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  • 03.01.2019
  • by JoJogor

10 Things To Know If You Love Someone With PTSD . HuffPost Life

How does PTSD affect intimate relationships ?

Before you can post or reply in these forums, please join our online community. Hi there, My name is Raman and I recently joined bluevoices and this will be my first thread on something I recently endured and learnt. I'm 32 years of age, a former sufferer of depression for around 12 years and was recently in a relationship with an amazing woman who suffered major anxiety and PTSD. Her past was not a pretty one, at all. However she as a bright as the sun and covered up her scars well. Over the 3 months we were together I can say that this was by far the most challenging relationship I had ever been in.

If you are dating someone with PTSD, then having a therapy dog will be helpful for the recovery of your partner. Not only will the dog bring happiness to both of you, but also give security and comfort to your partner, which can help him or her get over sleepless nights.

someone you care about suffers from post-traumatic stress disorder Take a fitness class together, go dancing, or set a regular lunch date. When you're dating someone with PTSD, more emotional baggage is In fact, one of the most damaging aspects of this disorder is the effect it While therapy is available to help them to learn how to manage their symptoms. A woman with PTSD shares what it's like to date with PTSD. Post-traumatic Stress Disorder. We're a community that supports each other by.

When triggered, people with PTSD may act irrationally, and you should be ready to deal with them. PTSD patients may suffer from nightmares, headache, dry mouth, muscle aches, repetitive motions, blurred vision, nervous tics, emotional withdrawal or even have difficulty in telling what is true and what is imaginary. On a date, your partner may become nervous, get irritated easily or look really anxious.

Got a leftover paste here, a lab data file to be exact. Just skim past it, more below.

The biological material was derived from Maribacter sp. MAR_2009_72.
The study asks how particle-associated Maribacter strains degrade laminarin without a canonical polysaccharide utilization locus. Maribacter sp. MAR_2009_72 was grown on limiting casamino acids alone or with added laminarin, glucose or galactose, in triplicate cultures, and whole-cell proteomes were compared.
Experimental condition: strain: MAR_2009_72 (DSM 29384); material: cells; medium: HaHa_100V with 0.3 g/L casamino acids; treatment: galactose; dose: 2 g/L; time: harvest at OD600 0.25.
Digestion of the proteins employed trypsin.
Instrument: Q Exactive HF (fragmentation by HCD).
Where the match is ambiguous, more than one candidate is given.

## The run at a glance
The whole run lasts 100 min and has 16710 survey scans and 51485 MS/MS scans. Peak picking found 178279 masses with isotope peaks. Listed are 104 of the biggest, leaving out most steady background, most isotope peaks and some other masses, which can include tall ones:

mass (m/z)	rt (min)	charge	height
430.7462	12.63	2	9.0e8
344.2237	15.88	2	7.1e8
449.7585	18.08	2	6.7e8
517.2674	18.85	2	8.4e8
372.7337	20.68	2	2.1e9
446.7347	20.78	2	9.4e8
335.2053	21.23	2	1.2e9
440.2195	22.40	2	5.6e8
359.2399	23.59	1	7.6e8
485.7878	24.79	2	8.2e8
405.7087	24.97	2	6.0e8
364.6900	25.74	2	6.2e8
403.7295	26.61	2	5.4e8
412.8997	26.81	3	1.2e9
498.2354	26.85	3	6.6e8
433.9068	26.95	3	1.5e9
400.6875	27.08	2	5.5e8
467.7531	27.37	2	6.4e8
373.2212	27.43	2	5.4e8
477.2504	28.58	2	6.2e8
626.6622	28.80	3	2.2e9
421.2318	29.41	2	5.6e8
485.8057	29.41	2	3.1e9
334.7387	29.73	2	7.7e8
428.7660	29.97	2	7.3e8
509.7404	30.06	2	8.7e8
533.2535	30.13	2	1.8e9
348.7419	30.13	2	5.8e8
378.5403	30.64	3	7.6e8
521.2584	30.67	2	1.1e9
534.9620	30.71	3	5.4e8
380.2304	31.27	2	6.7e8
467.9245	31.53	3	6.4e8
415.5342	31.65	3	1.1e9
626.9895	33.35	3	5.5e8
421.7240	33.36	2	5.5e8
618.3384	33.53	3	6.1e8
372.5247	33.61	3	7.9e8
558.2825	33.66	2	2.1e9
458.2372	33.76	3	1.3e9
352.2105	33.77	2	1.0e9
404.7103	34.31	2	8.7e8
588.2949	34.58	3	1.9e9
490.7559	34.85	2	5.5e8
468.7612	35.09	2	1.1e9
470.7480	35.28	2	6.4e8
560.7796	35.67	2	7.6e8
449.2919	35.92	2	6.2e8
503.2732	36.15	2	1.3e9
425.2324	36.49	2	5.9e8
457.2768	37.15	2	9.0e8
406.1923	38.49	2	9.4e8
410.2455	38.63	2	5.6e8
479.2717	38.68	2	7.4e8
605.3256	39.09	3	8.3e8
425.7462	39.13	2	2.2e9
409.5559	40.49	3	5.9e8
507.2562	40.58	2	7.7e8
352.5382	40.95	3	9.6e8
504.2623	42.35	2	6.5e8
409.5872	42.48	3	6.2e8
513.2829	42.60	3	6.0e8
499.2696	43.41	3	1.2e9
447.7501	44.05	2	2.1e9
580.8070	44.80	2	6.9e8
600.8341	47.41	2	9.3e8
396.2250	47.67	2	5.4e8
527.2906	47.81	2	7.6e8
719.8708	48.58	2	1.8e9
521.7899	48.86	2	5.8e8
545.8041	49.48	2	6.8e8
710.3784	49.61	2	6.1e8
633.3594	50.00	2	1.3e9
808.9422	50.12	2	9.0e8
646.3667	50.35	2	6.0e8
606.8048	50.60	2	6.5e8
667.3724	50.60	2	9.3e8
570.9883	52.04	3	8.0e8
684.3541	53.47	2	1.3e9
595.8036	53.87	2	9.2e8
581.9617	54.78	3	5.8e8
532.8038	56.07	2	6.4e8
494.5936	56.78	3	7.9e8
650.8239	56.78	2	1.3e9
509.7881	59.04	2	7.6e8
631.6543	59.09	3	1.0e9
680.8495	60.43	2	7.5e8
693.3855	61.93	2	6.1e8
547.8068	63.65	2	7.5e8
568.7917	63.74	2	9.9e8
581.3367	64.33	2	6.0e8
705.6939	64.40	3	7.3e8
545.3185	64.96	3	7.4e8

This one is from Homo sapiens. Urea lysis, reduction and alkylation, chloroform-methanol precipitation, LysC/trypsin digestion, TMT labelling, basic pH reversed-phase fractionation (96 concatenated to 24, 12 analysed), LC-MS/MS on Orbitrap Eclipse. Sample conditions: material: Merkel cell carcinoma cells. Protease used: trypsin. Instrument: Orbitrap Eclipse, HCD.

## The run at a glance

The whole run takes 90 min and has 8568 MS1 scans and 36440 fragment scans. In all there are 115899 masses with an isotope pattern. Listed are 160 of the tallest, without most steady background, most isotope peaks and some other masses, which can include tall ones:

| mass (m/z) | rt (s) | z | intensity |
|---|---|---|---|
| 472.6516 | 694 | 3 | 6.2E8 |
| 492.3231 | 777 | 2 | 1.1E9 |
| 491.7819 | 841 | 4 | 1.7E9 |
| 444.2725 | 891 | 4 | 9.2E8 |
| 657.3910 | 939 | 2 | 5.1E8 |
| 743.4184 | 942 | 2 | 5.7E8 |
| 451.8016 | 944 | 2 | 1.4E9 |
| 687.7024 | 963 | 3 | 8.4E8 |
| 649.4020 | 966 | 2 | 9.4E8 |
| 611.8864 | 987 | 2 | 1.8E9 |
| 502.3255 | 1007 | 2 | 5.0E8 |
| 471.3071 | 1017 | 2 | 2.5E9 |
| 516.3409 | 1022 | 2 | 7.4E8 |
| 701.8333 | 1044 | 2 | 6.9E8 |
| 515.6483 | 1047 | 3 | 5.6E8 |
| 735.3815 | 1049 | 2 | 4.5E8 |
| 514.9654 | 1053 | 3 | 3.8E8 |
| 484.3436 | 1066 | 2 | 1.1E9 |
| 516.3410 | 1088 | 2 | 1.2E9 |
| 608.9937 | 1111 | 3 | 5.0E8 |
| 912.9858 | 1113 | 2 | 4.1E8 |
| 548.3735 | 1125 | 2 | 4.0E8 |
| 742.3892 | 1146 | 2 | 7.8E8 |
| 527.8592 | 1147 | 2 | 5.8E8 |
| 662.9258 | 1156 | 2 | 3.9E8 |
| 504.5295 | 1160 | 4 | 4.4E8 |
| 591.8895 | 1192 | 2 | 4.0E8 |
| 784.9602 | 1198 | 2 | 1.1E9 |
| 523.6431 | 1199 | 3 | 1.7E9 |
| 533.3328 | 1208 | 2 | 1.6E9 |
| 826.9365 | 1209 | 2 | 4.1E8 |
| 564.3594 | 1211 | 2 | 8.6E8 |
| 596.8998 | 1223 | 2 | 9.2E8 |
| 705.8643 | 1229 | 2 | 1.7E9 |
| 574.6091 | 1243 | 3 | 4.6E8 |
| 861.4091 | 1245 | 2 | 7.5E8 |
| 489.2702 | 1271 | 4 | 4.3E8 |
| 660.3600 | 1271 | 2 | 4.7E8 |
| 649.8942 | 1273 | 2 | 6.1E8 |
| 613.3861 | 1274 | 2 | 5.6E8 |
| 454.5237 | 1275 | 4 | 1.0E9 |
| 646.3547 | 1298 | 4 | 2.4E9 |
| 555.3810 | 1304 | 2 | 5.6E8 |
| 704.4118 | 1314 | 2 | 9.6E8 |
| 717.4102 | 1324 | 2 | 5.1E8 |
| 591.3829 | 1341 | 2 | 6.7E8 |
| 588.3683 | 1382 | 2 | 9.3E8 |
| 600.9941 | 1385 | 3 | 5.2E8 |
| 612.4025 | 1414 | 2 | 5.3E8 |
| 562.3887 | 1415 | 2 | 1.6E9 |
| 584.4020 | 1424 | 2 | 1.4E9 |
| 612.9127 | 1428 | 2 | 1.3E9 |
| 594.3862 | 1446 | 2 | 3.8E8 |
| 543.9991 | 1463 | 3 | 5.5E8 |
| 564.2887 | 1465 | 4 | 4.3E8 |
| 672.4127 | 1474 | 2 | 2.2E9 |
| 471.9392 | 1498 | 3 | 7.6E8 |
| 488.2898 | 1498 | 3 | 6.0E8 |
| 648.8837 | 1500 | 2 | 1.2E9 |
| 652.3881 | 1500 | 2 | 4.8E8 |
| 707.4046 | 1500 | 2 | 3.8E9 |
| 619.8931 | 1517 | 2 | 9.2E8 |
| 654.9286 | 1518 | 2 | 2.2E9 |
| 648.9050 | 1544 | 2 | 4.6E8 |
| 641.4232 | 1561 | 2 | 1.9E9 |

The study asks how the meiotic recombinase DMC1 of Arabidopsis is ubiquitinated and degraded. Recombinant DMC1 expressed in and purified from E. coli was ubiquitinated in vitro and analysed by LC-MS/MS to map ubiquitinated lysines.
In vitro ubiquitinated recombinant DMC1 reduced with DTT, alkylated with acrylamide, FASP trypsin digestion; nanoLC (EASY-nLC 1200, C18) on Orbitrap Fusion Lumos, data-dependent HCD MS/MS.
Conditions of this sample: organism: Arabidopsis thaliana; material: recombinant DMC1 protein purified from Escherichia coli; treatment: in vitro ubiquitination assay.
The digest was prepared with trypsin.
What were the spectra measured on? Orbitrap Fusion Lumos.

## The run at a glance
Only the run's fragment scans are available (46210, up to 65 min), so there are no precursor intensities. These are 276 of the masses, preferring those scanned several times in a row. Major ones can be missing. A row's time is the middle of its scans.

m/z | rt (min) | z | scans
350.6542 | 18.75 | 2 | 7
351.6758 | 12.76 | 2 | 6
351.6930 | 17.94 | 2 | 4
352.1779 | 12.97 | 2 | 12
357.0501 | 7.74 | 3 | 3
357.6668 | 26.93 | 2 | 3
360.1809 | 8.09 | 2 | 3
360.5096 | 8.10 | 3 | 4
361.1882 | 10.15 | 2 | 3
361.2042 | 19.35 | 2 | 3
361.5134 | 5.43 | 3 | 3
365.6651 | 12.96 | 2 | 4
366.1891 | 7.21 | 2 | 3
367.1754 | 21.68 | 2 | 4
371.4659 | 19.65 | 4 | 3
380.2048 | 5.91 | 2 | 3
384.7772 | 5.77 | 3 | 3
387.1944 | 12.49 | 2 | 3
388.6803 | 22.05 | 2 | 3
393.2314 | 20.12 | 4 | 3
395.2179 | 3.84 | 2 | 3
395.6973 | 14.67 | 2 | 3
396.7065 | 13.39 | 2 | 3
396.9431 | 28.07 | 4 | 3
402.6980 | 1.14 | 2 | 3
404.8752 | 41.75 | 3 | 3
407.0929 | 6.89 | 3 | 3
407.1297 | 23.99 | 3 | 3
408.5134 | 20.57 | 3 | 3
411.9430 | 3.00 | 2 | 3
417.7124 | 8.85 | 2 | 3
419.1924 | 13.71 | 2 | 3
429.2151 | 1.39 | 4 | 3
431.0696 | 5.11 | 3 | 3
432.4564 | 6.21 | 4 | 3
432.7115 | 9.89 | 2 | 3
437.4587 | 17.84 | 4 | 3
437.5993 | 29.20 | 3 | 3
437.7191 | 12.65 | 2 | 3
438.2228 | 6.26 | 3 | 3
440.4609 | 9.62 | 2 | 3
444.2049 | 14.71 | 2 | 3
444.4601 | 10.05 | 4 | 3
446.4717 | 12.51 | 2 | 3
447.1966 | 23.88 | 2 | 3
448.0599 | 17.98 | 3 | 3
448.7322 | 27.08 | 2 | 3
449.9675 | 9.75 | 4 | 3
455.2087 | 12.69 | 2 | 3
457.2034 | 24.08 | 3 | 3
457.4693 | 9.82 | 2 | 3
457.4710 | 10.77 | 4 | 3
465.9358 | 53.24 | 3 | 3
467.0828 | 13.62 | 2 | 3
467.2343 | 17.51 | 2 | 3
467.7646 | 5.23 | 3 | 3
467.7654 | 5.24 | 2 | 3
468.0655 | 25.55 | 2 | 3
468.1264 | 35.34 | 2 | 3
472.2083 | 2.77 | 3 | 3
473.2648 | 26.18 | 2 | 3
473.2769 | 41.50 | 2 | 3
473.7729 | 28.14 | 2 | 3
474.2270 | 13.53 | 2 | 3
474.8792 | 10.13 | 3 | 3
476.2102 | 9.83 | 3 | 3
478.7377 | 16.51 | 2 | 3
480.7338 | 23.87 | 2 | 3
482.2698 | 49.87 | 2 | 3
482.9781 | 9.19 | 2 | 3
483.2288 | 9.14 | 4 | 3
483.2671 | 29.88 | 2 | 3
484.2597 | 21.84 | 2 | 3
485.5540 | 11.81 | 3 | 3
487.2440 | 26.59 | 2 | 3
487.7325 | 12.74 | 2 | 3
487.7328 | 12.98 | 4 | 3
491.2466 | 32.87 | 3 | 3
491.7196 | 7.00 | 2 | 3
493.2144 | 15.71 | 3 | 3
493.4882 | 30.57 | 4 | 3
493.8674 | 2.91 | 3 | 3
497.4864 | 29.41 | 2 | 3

People who have PTSD are commonly victims of rape, or survivors from a war or many other traumatic events. In general, they are not willing to talk about their experiences because they fear that they might experience the pain associated to those bad memories again.

Bear in mind that part of the healing process is to let your partner talk about the traumatic event.

6 Things I Learned from Dating Someone with PTSD

The more your partner talks about that traumatic past, the faster he or she will heal from it. People with PTSD may sometimes become jaded and think of the world as an unsafe and cruel place. If you are dating someone with PTSD, it is important to reassure your partner that nothing is going to hurt him or her and you will always be there to offer full protection. In this case, details can go a long way. You can establish a regular routine like time for meals, minimize stress at home by giving your partner enough private time and space, make great plans for future together, and always keep your promises no matter it is about which movie to watch or about when to have vocation.

Taking care of your partner who is suffering from PTSD is very important, but at the same time never neglect your own needs. You need to take good care of yourself in order to take good care of other people.

You should get enough quality sleep, eat well, exercise regularly, hang out with friends, develop your own hobbies, and know your limits and let friends, family, support groups or professionals to help when necessary. It will only make your partner feel useless if you always make decisions for him or her, especially on little things. Help your partner get back on track by letting him or her decide on certain things.

For example, ask your partner if he or she wants to wear the white coat or blue one.

But do not overwhelm him or her with big decisions like asking your partner which house to buy or whether or not you should quit your job. PTSD sufferers usually use anger as an emotion to cover up for their guilt or even fear.